TV's Best News Show May Also Be Its Least Appreciated

Let's give PBS NewsHour the credit it deserves -- and needs.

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Gwen Ifill moderates the 2004 vice-presidential debate. (John Sommers II/Reuters)

Today's PBS NewsHour-- the offspring of Robert MacNeil and Jim Lehrer's evening offering of reasoned appraisals of events here and abroad, dating in its earliest incarnation to the mid-1970s -- is one of journalism's most respected institutions. Attracting a nightly audience of about a million viewers, and with an increasingly active presence on the Internet, the PBS NewsHour should be lauded regularly for what it provides.

But perhaps because of its ingrained tradition of avoiding the self-promotional clamor of so much else in broadcast news, the NewsHour rarely gets the recognition it deserves. The experienced team of anchors, correspondents, and commentators can be relied on to take the most complex and controversial issues and explain them in terms that offer insights, if not necessarily clear-cut answers.

I was moved to write this piece because the NewsHour has just come off its highly successful coverage of the Republican and Democratic conventions, hosted by Judy Woodruff and Gwen Ifill, with regular input from David Brooks and Mark Shields. During peak hours each night, it reached audiences that were comparable to if not larger than those for the networks and for cable leaders, based on the Nielsen ratings I was given by the NewsHour. Visitors to the PBS NewsHour website and its live-stream apparently added considerably to the number of broadcast viewers.

And yet when plaudits were distributed by critics and the blogosphere, the NewsHour, which was on the air from 7:00 p.m. to the closing orations, should have been more widely praised than it was.

My point is that the NewsHour is an invaluable counterpoint to cable's cacophony; and to network shows that seem to cram barely more than 20 minutes a night of news into a half-hour slot, once you factor in commercials. As is invariably the case in public broadcasting, the biggest challenge the NewsHour faces is raising the funds it needs to support a full range of high-end reporting and a staff of about one hundred. The NewsHour's annual budget of about $27-28 million (the fullest and probably most reliable statistics are in the Pew Research Center report on the State of the News Media for 2012) comes from the Corporation for Public Broadcasting, PBS, foundations, individual donors, and corporate underwriters.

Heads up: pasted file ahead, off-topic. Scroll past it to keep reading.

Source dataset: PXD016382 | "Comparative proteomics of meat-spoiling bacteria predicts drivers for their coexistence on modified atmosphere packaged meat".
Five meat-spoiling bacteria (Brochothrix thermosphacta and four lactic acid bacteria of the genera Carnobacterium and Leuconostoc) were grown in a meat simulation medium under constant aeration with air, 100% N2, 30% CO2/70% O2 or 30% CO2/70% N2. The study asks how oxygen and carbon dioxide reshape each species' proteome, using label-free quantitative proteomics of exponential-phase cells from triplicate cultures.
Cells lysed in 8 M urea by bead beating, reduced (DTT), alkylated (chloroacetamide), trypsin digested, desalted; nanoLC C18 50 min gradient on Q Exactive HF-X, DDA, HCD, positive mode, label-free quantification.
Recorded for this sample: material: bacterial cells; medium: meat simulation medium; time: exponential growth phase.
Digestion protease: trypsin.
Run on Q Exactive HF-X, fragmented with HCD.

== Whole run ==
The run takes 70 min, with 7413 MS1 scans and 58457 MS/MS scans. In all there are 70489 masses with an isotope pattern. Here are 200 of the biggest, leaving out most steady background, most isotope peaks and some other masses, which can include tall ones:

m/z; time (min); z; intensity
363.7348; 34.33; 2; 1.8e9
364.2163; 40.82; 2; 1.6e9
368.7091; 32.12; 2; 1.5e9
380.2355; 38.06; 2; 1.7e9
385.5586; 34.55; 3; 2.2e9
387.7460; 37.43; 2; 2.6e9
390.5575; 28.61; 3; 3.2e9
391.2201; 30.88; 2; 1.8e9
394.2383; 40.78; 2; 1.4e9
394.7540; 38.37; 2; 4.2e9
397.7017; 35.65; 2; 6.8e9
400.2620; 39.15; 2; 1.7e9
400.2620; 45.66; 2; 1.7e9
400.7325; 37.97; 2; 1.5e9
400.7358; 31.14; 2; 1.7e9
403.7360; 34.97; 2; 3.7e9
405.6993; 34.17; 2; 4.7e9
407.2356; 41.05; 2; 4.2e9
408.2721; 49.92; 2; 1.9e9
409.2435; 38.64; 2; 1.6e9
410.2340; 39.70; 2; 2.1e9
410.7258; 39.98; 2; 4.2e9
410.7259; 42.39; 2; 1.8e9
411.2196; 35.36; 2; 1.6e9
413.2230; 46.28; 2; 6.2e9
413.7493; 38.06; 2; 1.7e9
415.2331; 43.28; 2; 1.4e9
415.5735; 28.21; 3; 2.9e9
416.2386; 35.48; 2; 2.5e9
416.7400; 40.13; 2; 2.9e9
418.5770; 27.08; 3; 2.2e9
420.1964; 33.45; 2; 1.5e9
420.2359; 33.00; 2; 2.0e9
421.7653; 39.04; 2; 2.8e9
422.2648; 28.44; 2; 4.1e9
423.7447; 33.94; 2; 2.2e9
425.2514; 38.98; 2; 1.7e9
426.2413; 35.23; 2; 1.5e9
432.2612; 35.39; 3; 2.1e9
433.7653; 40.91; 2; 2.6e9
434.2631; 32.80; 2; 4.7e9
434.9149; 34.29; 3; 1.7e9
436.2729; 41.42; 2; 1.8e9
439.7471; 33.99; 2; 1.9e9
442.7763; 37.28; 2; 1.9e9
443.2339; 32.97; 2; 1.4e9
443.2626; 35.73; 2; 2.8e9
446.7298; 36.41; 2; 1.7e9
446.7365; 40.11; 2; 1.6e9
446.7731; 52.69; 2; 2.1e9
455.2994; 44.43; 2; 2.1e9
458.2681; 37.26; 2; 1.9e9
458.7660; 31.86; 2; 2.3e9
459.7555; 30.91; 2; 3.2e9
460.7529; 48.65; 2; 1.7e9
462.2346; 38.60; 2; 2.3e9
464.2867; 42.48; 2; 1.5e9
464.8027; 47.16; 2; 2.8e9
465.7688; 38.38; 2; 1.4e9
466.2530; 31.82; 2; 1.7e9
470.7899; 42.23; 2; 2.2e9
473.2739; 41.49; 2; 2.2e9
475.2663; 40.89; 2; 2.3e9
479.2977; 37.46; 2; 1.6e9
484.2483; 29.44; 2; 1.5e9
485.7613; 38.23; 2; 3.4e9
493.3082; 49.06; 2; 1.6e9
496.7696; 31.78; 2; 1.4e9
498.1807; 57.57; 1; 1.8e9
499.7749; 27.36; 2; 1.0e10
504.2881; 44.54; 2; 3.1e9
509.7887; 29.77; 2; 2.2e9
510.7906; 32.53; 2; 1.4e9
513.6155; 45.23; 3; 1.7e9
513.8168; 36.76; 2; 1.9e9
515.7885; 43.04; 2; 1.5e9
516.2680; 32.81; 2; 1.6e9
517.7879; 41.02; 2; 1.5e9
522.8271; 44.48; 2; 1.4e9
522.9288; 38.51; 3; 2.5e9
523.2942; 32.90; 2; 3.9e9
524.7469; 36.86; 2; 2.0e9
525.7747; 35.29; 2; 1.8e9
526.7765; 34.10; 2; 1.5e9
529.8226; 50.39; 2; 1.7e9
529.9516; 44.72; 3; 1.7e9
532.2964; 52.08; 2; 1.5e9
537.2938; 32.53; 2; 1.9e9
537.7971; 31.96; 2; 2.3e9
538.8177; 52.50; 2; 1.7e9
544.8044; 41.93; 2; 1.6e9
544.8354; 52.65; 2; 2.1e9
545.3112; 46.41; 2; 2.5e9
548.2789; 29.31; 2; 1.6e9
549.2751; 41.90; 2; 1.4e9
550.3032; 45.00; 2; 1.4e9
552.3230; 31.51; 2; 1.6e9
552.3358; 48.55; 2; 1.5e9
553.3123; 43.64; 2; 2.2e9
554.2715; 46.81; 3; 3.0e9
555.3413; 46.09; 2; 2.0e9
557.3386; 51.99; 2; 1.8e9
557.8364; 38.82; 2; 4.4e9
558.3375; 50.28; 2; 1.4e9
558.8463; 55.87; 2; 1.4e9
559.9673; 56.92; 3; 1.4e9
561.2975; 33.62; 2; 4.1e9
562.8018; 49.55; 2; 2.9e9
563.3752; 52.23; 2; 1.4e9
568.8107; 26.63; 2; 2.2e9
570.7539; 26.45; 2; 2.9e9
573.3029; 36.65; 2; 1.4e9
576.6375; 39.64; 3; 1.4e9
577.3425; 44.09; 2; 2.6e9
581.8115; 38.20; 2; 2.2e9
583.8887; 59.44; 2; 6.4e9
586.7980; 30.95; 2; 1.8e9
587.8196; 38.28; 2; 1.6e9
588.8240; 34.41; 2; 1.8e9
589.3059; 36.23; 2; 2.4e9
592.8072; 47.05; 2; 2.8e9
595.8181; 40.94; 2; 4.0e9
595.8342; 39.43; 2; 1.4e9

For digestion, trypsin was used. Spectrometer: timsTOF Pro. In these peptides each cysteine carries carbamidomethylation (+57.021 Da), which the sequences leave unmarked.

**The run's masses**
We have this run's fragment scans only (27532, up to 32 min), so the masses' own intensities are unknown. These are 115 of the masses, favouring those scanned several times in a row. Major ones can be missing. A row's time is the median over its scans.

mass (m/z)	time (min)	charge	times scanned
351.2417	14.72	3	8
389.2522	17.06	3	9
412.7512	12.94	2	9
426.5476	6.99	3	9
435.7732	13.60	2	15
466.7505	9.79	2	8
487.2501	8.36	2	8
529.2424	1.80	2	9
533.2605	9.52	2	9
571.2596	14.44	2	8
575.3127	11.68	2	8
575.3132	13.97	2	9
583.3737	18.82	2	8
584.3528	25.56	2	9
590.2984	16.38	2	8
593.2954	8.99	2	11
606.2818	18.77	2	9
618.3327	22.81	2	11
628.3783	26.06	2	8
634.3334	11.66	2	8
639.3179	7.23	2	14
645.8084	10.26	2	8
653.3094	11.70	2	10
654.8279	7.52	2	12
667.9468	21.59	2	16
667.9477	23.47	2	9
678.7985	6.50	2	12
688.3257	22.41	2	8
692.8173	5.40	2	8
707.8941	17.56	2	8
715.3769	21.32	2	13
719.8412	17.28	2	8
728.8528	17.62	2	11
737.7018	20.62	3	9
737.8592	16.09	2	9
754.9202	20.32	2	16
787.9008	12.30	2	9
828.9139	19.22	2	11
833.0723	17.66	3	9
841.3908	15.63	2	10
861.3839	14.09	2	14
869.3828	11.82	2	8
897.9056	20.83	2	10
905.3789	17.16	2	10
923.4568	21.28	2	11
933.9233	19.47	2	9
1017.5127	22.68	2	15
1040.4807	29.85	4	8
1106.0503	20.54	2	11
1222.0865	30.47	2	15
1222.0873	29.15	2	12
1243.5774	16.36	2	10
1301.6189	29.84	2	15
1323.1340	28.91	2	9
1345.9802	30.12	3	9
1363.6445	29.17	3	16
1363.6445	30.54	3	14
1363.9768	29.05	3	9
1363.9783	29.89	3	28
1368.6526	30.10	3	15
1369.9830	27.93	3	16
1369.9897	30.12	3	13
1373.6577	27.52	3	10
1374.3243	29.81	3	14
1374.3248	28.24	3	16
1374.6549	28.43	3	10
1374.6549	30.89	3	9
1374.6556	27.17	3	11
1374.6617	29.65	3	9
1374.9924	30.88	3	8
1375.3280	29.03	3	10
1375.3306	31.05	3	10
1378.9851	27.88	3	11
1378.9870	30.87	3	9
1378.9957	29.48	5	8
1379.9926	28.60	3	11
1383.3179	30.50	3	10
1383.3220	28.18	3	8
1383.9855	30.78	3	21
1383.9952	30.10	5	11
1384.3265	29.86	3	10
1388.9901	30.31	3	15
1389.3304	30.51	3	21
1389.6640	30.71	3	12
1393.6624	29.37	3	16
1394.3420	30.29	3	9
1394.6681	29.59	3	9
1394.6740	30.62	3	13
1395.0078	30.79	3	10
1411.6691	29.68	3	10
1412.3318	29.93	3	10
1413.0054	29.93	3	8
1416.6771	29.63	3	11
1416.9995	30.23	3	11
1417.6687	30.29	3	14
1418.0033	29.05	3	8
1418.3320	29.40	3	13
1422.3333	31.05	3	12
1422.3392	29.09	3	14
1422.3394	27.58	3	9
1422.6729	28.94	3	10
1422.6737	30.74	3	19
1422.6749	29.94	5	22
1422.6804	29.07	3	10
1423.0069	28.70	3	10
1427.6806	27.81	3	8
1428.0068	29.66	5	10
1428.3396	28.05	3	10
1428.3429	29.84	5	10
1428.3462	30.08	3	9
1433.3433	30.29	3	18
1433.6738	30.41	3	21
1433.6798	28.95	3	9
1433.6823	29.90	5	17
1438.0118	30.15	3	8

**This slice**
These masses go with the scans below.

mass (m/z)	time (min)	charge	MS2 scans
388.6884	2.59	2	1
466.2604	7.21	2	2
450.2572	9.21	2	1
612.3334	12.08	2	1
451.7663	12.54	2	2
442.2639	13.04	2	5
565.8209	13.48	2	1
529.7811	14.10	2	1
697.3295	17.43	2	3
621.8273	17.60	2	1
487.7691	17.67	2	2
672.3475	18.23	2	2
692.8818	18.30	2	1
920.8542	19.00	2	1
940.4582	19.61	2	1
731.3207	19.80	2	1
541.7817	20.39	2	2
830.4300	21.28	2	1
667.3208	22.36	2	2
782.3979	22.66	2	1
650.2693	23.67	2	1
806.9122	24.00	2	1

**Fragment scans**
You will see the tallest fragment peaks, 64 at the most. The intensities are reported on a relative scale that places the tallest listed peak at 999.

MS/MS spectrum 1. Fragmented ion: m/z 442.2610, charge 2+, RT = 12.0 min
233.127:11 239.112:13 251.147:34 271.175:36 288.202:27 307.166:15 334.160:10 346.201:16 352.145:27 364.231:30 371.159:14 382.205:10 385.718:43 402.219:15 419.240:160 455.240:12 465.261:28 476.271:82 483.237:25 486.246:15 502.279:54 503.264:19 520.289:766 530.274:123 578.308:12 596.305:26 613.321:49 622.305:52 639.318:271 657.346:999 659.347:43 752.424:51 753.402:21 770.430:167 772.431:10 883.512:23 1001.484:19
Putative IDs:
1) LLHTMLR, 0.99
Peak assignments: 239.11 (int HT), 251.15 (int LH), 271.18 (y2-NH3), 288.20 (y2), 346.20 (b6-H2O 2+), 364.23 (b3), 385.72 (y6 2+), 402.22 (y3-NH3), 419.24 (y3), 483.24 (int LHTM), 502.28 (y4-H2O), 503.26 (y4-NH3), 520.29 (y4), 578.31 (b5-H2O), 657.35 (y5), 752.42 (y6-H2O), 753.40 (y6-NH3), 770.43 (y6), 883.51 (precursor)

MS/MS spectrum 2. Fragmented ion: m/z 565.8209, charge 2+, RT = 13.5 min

The financial pressures are considerable, especially given that those resources must also be used to support the digital initiatives and the extra coverage the website is expected the deliver. Corporate underwriting is now led by BNSF Railway and Intel, but the NewsHour's ability to obtain additional money from the commercial sector is subject to strict PBS guidelines for sponsorship that seem to limit the appeal of the program to most businesses.

It was 1983 when MacNeil and Lehrer expanded their report to a full hour, with Lehrer taking over the main anchoring role in 1995. The program is still the principal output of MacNeil/Lehrer Productions, which shares ownership with Liberty Media. Lehrer, who is the ne plus ultra of moderators of presidential debates, including this week's in Denver, has gradually stepped back from any nightly role so that Woodruff, Ifill, Jeffrey Brown, Ray Suarez, and Hari Sreenivasan, among others, could take over the show.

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Peter Osnos is a contributing writer for The Atlantic. He is the founder and editor at large of PublicAffairs books and a media fellow at the Century Foundation.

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